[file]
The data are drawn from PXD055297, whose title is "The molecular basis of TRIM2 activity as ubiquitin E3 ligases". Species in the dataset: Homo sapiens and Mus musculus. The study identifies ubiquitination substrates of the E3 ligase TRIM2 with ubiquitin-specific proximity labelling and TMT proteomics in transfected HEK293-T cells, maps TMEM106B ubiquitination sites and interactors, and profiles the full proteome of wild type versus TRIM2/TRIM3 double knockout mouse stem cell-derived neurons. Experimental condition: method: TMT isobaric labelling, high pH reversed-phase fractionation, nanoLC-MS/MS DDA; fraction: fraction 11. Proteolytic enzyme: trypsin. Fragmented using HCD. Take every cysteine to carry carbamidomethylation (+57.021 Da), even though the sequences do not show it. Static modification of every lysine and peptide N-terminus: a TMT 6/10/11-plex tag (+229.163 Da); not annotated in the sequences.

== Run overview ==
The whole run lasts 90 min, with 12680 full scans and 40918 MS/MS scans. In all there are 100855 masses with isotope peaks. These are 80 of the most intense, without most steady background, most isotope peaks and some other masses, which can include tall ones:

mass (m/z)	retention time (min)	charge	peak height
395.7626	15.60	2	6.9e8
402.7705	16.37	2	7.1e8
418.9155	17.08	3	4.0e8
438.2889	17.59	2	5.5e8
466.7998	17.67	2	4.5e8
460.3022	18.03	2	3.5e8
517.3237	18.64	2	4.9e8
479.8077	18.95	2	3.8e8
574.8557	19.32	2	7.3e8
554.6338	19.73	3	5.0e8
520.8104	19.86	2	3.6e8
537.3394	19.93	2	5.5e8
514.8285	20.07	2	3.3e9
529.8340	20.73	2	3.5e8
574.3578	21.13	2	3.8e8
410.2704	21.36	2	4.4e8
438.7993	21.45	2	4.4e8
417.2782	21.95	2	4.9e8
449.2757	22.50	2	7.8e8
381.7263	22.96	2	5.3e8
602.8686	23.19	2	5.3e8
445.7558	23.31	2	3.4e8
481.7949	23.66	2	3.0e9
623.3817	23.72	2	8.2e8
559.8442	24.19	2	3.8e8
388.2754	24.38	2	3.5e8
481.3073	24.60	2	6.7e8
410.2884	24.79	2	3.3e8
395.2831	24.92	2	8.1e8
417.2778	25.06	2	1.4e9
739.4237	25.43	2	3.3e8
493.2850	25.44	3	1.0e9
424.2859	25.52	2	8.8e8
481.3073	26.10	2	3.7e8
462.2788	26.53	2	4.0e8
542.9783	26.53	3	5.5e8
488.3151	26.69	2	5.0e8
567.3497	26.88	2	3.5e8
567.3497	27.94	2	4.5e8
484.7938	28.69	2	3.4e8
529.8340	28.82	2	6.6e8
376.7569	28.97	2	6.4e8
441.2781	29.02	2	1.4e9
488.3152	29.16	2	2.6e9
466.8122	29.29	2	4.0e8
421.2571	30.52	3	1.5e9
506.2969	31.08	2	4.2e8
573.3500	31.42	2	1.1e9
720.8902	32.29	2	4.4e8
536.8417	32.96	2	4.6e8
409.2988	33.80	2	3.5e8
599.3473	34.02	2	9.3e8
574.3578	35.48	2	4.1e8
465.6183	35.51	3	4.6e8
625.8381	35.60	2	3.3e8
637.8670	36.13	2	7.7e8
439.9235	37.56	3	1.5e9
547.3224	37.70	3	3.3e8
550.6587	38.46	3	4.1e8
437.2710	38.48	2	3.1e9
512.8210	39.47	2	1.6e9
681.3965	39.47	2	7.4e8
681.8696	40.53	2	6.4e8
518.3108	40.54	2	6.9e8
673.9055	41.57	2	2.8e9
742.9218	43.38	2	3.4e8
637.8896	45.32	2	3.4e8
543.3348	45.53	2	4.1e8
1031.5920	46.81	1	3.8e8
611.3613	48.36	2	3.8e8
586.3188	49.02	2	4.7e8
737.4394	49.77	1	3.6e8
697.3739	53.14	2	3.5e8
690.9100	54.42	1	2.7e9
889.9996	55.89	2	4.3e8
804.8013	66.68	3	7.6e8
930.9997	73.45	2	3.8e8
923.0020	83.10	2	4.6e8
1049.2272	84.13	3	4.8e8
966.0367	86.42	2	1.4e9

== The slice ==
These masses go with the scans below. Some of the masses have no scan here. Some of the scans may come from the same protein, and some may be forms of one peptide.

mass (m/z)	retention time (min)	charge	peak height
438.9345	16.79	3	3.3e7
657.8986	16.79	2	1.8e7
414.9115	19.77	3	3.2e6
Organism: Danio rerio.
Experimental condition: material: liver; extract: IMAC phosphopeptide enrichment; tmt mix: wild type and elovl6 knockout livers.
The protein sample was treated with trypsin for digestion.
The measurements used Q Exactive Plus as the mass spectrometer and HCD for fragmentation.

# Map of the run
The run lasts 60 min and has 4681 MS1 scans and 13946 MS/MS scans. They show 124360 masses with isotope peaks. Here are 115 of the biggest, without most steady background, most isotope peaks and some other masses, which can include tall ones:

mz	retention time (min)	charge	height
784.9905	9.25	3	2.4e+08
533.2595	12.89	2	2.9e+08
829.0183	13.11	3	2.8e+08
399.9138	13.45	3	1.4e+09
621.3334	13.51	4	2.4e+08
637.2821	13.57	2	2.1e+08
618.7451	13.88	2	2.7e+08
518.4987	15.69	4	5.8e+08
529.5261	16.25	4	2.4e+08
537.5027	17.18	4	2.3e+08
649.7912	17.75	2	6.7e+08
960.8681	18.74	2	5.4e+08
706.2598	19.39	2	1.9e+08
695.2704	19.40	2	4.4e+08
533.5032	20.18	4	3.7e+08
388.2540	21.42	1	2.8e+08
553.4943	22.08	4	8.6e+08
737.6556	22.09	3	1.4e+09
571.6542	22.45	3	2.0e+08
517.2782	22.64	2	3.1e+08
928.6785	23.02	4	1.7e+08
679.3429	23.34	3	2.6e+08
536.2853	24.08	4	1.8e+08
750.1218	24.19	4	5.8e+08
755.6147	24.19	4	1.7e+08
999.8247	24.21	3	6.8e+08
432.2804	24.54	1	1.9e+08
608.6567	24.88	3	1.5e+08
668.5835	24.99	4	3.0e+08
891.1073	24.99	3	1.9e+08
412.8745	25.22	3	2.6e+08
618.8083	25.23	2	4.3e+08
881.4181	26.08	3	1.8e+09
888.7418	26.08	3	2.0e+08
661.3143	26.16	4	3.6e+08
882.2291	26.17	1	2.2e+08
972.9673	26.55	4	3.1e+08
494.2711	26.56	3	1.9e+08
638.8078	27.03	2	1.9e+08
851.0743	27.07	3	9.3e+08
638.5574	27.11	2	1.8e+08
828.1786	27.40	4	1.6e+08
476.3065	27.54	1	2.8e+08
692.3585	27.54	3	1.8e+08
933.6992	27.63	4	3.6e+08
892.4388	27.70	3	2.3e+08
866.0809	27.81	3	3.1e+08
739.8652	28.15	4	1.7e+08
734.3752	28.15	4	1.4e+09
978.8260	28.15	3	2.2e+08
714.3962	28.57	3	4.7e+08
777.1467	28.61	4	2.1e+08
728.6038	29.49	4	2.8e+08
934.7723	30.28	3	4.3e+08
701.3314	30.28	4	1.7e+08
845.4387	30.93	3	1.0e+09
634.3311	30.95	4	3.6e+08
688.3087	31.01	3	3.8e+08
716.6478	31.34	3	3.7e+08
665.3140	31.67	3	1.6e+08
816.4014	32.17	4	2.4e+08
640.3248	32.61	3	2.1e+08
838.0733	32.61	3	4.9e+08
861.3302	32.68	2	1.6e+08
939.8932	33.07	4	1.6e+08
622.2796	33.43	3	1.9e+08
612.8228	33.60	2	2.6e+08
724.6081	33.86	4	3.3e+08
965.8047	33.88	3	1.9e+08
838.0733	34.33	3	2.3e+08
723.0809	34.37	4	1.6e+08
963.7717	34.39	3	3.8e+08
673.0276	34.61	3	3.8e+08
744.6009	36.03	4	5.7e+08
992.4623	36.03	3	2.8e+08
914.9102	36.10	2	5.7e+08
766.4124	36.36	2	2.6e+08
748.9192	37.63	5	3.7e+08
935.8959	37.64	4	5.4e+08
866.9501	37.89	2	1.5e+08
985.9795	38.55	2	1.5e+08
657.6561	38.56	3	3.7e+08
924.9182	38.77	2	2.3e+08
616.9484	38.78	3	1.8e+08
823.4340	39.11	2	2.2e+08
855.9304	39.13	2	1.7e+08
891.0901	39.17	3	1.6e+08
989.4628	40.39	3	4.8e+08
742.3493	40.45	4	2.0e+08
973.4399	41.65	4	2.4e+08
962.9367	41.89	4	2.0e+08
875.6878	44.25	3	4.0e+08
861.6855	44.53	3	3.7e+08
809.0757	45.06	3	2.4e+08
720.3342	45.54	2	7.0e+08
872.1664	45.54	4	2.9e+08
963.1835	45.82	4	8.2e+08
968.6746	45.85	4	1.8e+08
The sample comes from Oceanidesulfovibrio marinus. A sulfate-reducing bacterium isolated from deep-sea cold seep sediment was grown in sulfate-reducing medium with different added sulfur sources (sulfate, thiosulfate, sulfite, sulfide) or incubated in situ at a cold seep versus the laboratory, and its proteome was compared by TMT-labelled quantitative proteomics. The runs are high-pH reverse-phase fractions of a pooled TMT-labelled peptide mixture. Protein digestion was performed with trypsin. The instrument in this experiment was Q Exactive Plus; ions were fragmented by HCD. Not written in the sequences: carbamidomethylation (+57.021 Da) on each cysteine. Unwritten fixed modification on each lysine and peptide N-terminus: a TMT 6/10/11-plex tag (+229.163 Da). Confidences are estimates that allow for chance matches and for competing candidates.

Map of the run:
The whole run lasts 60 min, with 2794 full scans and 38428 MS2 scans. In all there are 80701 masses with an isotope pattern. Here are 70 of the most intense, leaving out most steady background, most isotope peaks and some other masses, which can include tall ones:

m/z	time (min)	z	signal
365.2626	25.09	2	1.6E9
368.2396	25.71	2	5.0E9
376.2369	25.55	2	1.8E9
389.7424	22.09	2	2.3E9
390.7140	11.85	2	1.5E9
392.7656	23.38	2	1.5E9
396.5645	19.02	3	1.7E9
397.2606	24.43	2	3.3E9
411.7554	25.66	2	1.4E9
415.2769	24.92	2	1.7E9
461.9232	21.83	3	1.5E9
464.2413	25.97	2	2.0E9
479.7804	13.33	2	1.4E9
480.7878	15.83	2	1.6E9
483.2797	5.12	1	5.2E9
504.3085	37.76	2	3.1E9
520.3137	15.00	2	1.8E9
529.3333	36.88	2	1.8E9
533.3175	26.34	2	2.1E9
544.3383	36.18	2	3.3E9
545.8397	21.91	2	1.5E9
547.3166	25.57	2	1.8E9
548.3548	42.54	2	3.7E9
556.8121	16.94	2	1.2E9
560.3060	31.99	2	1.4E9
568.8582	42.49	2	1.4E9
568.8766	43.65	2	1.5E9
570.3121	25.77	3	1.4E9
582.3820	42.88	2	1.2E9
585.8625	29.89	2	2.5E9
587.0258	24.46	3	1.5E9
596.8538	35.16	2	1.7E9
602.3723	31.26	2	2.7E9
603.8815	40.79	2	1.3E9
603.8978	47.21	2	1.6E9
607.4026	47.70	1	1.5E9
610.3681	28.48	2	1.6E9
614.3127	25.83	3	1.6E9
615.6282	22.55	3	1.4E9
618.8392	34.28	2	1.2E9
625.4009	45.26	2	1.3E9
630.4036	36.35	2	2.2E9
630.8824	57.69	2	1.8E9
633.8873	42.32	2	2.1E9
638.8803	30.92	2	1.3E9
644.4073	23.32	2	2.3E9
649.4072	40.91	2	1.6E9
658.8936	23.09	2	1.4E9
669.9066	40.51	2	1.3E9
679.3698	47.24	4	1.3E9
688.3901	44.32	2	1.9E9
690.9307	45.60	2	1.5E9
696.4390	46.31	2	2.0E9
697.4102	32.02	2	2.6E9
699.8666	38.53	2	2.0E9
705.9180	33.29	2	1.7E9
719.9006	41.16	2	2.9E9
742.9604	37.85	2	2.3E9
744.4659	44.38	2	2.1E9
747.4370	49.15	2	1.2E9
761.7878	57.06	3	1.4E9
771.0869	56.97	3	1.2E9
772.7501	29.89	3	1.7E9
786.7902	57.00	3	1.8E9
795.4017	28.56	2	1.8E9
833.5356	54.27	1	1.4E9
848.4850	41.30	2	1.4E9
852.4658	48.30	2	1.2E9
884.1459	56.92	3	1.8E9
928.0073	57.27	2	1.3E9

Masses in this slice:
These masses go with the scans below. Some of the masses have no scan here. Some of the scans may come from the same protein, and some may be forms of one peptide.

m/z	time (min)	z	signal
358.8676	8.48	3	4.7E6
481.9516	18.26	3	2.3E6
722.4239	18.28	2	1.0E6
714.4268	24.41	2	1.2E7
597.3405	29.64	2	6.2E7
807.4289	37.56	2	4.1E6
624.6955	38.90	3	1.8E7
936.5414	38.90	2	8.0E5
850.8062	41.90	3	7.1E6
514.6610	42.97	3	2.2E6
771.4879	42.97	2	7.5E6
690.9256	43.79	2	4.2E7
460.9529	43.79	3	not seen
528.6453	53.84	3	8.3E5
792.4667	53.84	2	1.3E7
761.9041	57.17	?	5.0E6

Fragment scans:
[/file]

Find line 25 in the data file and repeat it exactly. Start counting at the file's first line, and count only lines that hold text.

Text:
602.8686	23.19	2	5.3e8